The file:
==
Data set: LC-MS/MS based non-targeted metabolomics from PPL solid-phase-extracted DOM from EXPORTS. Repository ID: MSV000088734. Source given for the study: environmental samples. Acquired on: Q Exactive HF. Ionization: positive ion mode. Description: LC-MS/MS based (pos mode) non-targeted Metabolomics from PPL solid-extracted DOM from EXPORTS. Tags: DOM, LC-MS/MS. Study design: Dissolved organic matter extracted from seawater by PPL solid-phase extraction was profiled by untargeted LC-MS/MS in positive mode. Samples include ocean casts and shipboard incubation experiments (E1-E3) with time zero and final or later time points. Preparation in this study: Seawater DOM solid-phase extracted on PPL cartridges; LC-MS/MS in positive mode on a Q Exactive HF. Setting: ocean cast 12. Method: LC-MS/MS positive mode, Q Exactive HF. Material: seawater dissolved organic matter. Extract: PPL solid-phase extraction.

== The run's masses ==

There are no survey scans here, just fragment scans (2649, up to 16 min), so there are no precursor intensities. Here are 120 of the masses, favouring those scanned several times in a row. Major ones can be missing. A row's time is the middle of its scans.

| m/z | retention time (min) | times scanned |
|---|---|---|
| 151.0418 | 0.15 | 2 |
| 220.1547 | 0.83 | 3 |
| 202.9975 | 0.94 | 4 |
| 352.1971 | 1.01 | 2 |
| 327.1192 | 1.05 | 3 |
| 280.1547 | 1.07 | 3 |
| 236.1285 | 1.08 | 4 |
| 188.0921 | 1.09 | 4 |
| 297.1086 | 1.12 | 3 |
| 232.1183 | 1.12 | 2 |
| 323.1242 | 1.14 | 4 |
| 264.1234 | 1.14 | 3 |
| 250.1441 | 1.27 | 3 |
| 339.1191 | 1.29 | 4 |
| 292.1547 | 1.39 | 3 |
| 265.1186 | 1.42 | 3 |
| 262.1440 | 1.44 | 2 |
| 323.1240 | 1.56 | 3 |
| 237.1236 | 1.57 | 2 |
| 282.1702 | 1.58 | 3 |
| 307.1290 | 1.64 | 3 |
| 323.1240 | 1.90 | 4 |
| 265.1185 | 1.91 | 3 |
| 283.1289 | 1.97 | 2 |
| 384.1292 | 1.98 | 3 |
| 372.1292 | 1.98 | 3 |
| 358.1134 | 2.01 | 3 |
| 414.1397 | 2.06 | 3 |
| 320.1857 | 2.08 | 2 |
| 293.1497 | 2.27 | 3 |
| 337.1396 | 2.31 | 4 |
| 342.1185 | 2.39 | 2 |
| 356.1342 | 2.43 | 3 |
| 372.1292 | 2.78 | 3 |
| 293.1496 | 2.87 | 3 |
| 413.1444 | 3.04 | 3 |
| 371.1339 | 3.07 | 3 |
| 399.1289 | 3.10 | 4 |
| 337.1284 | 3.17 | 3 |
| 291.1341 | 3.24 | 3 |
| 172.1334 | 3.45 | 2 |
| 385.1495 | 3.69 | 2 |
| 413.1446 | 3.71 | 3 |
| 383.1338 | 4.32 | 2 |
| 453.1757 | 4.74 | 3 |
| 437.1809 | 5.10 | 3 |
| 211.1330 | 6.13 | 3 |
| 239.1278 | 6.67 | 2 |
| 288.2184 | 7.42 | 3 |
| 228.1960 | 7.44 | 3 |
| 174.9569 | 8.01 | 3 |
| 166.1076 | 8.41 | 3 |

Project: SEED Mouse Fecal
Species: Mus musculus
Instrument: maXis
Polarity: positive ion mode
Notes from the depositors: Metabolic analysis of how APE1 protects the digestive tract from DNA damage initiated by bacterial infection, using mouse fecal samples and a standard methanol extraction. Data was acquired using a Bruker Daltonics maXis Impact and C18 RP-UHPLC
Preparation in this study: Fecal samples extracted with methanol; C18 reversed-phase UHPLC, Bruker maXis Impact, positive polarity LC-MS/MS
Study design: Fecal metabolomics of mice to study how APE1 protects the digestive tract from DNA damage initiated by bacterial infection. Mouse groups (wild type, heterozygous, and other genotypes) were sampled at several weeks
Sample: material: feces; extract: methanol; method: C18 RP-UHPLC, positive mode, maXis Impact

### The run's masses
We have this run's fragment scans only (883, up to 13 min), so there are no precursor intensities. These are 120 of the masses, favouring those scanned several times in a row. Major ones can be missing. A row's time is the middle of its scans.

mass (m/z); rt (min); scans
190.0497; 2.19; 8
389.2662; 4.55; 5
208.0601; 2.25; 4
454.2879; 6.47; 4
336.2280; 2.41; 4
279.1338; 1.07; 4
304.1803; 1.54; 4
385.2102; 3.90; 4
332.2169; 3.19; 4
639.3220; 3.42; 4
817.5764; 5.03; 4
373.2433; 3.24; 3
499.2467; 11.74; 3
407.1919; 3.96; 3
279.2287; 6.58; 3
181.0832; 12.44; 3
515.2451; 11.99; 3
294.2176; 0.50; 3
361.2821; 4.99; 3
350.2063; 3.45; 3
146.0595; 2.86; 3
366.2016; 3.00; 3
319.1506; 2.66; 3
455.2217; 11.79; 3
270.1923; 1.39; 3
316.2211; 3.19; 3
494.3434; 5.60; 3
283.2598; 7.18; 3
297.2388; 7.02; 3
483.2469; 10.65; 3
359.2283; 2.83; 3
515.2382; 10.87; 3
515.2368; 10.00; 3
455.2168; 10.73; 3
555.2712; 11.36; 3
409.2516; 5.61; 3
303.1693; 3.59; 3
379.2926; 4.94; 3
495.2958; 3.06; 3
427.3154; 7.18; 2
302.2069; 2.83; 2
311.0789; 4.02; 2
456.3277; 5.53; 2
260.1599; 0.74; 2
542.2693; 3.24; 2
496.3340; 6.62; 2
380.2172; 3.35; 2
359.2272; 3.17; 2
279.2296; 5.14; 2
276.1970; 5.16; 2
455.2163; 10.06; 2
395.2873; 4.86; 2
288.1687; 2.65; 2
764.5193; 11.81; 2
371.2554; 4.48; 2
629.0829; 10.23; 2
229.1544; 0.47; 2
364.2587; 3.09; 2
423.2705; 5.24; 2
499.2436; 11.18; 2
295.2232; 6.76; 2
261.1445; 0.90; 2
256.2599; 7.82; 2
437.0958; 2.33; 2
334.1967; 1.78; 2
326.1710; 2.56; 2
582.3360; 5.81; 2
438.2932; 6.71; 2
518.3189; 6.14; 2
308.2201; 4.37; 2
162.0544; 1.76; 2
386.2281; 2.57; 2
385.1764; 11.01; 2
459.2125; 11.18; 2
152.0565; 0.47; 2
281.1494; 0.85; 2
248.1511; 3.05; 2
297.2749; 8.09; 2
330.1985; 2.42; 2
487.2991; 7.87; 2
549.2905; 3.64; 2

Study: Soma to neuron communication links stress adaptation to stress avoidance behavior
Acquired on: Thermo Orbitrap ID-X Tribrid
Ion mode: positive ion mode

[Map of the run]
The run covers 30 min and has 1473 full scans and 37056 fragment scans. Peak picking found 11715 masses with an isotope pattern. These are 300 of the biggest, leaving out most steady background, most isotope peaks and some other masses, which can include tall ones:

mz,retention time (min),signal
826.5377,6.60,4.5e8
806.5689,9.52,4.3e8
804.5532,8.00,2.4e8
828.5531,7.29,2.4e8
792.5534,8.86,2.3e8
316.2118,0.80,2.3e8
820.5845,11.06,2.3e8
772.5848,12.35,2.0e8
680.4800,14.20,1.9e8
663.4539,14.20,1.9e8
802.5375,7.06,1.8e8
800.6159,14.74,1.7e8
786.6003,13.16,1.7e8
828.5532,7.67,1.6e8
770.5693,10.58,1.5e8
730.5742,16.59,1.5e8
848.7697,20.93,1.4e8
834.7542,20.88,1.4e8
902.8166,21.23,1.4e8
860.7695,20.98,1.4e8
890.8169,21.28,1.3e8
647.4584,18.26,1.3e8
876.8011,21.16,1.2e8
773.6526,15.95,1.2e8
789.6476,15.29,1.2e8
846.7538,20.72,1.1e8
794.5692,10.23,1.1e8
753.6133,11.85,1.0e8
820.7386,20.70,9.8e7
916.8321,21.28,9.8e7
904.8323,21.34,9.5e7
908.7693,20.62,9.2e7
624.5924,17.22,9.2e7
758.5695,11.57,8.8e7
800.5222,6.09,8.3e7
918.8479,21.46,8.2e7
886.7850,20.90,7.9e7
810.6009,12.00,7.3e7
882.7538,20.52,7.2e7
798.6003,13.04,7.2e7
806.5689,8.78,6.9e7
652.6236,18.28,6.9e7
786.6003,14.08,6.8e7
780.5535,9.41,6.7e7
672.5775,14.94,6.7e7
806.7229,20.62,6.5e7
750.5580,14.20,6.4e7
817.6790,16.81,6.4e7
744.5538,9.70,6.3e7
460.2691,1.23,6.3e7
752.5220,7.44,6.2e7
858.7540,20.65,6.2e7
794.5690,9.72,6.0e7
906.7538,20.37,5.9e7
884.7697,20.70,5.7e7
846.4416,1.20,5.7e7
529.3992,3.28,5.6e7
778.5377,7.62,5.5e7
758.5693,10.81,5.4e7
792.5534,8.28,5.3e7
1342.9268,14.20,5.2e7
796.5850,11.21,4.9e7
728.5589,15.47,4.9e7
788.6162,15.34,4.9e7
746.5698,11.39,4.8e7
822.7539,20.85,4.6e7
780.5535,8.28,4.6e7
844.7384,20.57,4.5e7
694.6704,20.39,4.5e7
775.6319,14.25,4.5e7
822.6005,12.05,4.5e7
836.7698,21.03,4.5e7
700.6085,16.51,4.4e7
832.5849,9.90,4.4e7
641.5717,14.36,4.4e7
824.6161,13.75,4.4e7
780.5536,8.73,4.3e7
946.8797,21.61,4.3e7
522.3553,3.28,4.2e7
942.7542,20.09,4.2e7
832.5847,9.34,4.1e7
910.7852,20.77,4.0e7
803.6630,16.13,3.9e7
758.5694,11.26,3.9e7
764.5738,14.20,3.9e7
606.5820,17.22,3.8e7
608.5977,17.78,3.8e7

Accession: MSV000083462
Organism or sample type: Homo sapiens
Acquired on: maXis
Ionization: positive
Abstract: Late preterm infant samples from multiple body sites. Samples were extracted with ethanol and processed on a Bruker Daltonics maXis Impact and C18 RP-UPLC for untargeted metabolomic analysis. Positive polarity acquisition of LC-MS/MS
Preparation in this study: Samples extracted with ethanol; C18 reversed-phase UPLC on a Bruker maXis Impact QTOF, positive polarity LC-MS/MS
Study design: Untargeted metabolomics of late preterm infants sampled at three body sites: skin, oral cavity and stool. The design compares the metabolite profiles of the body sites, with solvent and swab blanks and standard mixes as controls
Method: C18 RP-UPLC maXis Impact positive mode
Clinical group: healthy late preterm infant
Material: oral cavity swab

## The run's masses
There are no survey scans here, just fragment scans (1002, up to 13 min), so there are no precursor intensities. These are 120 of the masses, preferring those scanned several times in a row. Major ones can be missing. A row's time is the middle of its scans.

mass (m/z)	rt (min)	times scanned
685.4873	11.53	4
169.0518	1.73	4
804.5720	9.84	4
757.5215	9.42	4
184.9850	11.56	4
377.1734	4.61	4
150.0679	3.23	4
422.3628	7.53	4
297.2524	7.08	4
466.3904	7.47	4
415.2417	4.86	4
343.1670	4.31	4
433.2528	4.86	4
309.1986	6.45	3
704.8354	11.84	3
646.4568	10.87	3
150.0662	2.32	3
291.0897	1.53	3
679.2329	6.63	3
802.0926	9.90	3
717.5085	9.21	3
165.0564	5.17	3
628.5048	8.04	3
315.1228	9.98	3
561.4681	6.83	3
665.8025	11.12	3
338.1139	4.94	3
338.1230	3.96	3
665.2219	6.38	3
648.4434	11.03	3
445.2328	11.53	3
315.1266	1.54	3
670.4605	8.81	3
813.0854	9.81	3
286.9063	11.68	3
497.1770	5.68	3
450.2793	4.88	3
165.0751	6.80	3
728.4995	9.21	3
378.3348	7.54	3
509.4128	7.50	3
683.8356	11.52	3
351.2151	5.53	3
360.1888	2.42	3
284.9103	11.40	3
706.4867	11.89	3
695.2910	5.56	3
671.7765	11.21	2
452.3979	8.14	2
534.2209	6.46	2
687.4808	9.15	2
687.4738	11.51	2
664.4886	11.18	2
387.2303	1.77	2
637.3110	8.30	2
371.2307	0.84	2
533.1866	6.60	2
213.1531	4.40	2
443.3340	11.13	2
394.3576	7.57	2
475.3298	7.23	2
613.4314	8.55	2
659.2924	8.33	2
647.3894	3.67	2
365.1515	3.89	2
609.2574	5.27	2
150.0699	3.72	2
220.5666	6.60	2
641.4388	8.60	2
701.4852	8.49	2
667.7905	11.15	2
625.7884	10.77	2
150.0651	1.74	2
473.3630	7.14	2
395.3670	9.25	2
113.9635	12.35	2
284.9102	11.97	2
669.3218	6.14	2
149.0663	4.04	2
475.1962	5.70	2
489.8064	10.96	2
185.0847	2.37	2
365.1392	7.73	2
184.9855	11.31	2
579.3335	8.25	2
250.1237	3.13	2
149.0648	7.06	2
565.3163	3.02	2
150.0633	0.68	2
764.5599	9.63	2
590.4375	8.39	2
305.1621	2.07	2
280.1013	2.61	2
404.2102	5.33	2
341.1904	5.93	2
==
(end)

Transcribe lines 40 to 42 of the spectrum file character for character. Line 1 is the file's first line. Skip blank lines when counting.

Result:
| 293.1496 | 2.87 | 3 |
| 413.1444 | 3.04 | 3 |
| 371.1339 | 3.07 | 3 |